Solo Travel Is the Best Travel — Here’s Why
The first time I traveled alone I was just 12 years old. It was a baptism of sorts that set the tone for an itinerant future. (Ten years later I would find myself alone on the Eastern coast of China, wondering if I’d finally gone too far.)
Solitude tests you — your resourcefulness, level-headedness, and ability to budget. And if you find yourself lacking in any or all of those departments, it can be reassuring to find that it’s still not the end of the world. You’re open to new experiences and forced to forge a connection with strangers. And the thing is, after awhile, it doesn’t feel forced anymore.
Here are five great reasons your next trip should be booked for you and you alone.
1. You can do whatever you want.
This might seem overly obvious, but it bears repeating: When you travel alone, you call the shots. No matter how obscure your desires are — the museum of bird anatomy, the world’s first ancient grains silo — traveling solo is your entry ticket to the world’s most random displays of whatever it is that feels special to you.
2. You have the facilities to yourself.
Your decision to experiment with fermented bean curd stays between you and your hotel room. And maybe room service. (That being said, if you actually get sick, make sure you seek help!)
3. It’s easier to document on social media.
Because no one is there to shame you for hovering over your avocado toast (it’s global, people), waiting for the sunlight to hit it just right. Granted, it’s always nice to have a human tripod on hand (a fellow Instagrammer you meet up with via the app; a passerby who happens to speak your language and is familiar with an iPhone’s burst mode), but going on vacation with a fellow social media addict could be the death knell of your trip; you’ll only push each other to use social media more.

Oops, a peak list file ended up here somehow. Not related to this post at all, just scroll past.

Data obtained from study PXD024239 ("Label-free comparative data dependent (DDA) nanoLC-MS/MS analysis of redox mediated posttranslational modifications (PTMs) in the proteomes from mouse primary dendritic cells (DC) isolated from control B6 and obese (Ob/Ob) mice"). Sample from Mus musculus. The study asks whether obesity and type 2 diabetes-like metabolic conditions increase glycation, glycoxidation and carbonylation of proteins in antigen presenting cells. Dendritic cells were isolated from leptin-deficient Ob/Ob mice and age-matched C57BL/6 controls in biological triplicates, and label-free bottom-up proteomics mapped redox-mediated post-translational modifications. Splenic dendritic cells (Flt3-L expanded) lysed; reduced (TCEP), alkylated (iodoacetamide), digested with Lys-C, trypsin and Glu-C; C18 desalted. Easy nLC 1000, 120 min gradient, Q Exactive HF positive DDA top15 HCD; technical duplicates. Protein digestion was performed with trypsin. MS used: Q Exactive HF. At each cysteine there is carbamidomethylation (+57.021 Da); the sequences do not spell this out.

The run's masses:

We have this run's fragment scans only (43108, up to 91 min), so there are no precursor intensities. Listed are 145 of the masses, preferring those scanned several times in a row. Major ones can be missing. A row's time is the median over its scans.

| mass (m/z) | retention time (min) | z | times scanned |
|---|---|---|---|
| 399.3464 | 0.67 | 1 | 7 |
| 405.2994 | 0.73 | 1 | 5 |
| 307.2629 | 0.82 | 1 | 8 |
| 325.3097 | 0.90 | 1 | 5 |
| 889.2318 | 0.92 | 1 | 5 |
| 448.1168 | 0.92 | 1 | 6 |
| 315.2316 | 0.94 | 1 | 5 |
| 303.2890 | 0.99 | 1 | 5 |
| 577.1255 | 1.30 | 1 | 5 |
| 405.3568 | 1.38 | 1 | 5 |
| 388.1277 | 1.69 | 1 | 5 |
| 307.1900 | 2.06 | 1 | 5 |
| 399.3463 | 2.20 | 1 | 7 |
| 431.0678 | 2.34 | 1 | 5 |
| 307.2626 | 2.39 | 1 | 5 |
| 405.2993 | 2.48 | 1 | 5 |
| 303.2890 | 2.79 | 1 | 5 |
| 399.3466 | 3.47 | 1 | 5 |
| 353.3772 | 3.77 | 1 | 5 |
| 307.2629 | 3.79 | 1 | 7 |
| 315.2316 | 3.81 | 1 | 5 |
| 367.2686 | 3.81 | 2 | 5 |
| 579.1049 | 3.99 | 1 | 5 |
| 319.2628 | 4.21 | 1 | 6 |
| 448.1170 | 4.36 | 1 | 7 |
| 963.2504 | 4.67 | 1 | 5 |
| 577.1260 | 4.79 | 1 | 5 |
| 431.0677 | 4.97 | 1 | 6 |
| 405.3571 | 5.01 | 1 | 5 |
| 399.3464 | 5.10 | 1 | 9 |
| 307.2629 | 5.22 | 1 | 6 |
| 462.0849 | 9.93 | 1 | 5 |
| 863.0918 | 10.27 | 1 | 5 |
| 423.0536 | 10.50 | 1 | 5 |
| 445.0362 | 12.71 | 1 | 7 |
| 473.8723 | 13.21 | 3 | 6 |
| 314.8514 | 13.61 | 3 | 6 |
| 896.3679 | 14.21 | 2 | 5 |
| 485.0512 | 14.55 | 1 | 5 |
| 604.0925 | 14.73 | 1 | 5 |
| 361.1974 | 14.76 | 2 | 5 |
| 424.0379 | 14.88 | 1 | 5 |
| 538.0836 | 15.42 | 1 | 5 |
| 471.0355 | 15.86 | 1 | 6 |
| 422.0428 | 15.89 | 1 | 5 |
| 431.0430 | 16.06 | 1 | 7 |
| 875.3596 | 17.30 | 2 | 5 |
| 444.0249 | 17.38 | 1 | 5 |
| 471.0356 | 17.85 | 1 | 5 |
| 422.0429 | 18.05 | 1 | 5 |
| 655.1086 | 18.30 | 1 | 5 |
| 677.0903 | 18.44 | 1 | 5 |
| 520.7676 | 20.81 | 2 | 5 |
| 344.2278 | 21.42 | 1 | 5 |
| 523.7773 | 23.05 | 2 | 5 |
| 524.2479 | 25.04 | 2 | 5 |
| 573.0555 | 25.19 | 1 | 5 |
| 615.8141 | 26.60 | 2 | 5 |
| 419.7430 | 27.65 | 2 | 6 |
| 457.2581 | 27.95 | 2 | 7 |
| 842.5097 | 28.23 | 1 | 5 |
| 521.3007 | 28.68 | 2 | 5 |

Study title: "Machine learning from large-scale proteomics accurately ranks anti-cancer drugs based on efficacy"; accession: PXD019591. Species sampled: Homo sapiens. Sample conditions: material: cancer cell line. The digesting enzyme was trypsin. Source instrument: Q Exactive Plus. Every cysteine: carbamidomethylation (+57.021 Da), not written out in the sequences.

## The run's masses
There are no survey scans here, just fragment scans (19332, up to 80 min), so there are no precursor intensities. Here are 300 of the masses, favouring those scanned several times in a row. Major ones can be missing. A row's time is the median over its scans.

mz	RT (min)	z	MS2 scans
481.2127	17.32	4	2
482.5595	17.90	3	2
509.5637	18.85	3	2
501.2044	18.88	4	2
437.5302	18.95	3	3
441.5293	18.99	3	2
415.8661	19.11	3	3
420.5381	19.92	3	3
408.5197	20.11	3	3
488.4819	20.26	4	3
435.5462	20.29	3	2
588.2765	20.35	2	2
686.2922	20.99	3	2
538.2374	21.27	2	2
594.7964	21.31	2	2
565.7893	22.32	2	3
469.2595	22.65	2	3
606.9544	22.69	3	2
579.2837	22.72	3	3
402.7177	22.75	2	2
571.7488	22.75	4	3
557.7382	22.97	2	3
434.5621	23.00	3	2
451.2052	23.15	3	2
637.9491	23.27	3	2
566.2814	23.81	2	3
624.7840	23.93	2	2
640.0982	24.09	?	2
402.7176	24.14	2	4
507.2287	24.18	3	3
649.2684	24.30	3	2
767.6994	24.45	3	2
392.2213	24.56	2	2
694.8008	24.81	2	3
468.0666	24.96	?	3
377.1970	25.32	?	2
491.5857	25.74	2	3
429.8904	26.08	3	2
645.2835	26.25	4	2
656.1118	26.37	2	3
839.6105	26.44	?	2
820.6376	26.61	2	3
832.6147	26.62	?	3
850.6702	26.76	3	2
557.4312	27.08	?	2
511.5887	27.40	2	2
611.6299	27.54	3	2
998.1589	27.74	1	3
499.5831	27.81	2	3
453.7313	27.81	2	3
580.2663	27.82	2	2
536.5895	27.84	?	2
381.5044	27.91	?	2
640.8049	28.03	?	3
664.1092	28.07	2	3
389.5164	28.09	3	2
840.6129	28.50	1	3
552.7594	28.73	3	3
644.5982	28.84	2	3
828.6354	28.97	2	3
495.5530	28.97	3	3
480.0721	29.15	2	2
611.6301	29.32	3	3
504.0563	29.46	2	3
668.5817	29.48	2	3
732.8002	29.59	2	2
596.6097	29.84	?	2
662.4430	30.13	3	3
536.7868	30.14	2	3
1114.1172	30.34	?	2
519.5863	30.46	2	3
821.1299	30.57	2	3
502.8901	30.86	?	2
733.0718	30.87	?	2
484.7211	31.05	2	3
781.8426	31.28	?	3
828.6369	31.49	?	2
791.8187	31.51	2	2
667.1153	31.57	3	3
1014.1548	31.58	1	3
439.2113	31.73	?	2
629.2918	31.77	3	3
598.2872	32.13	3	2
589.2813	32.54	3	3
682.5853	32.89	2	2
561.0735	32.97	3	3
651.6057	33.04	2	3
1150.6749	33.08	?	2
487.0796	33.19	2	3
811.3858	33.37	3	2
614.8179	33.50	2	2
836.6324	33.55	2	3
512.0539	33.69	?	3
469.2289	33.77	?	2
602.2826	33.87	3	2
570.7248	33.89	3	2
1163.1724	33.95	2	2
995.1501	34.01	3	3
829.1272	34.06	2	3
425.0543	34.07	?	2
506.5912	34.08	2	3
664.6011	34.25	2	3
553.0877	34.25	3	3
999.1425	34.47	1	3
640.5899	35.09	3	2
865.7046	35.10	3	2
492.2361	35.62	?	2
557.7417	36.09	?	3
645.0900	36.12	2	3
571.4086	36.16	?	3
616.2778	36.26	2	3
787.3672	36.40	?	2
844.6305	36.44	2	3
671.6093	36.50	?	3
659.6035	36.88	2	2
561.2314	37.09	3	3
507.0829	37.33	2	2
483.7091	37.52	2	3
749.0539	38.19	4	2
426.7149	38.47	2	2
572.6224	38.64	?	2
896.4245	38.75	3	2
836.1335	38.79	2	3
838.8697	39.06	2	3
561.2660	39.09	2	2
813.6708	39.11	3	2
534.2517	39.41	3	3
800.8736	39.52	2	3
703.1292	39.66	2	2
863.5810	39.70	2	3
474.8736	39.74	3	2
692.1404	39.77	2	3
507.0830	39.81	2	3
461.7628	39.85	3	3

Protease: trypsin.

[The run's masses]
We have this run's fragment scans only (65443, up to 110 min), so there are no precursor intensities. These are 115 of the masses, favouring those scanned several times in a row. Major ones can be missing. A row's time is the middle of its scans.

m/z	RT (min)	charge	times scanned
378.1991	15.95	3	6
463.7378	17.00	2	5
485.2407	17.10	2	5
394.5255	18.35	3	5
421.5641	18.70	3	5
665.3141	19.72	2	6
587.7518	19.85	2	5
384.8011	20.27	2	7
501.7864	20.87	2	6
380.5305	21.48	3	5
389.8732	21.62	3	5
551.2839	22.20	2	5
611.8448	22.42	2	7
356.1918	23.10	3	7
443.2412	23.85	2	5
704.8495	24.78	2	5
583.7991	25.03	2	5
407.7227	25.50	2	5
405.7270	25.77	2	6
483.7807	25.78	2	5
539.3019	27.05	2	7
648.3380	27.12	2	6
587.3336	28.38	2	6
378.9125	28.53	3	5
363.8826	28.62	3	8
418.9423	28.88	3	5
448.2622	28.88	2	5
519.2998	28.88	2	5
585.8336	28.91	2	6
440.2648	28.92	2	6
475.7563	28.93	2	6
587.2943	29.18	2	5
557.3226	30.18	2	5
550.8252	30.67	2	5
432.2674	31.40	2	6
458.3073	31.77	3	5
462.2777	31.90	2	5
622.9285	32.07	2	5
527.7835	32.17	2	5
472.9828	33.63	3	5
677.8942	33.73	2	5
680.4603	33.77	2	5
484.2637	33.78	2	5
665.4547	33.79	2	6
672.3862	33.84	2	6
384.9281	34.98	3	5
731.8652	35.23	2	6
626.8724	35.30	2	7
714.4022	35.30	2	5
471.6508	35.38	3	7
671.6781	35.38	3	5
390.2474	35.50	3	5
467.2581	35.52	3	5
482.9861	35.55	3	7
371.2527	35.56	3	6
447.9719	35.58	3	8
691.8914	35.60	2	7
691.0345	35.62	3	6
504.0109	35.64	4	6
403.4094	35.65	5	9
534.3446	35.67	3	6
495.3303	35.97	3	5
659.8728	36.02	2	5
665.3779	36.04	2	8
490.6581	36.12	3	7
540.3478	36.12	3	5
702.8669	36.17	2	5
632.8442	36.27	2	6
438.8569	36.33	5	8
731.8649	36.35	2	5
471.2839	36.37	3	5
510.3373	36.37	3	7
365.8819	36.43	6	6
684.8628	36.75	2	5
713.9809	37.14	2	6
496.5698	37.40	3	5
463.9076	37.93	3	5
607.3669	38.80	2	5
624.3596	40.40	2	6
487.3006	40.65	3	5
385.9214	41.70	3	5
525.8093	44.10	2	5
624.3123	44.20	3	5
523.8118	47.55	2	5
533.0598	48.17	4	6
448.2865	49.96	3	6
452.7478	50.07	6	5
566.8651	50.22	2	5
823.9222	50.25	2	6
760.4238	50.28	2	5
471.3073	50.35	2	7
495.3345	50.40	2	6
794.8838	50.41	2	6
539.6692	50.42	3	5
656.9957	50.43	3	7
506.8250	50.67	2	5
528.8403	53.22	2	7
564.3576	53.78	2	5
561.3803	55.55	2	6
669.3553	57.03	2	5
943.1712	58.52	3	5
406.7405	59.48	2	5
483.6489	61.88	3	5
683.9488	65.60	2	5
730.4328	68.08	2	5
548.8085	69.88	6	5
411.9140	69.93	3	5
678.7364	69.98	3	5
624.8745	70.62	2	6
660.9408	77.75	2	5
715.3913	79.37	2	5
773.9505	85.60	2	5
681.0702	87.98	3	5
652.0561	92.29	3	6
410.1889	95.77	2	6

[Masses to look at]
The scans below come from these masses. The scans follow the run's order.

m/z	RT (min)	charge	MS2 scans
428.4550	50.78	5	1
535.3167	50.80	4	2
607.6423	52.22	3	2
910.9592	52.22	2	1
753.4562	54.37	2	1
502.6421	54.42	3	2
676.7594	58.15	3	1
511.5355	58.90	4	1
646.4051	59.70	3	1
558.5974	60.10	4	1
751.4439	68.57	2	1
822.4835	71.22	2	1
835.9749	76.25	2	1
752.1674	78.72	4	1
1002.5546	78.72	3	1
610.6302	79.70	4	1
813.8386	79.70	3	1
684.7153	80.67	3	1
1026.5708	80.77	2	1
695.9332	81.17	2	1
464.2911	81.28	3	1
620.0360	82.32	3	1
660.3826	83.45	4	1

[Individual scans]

4. A table for one is actually pretty awesome.
Skipping the line to grab a seat at the bar for the best ramen in town? Sitting down to a nice meal and planning out your next day (or the rest of your week) on your phone? Even just whipping out a book while being waited on can make eating out alone feel significant. Keep yourself open to striking up a conversation with waiters, baristas, and the person next to you; presences that feel routine in your own backyard can become synaptic when you’re wandering the world.
5. You’re more likely to meet new people.
I connected with a fellow American while climbing the Great Wall of China; afterwards she treated me to Peking duck, because we were both alone and why not? When you meet someone from a similar background, physically or ideologically, the world contracts just the tiniest bit. You feel safer, surer, happier — just like an Airbnb ad, except you don’t have to pay someone for it.
What do you love about traveling solo? (It’s #2, right?)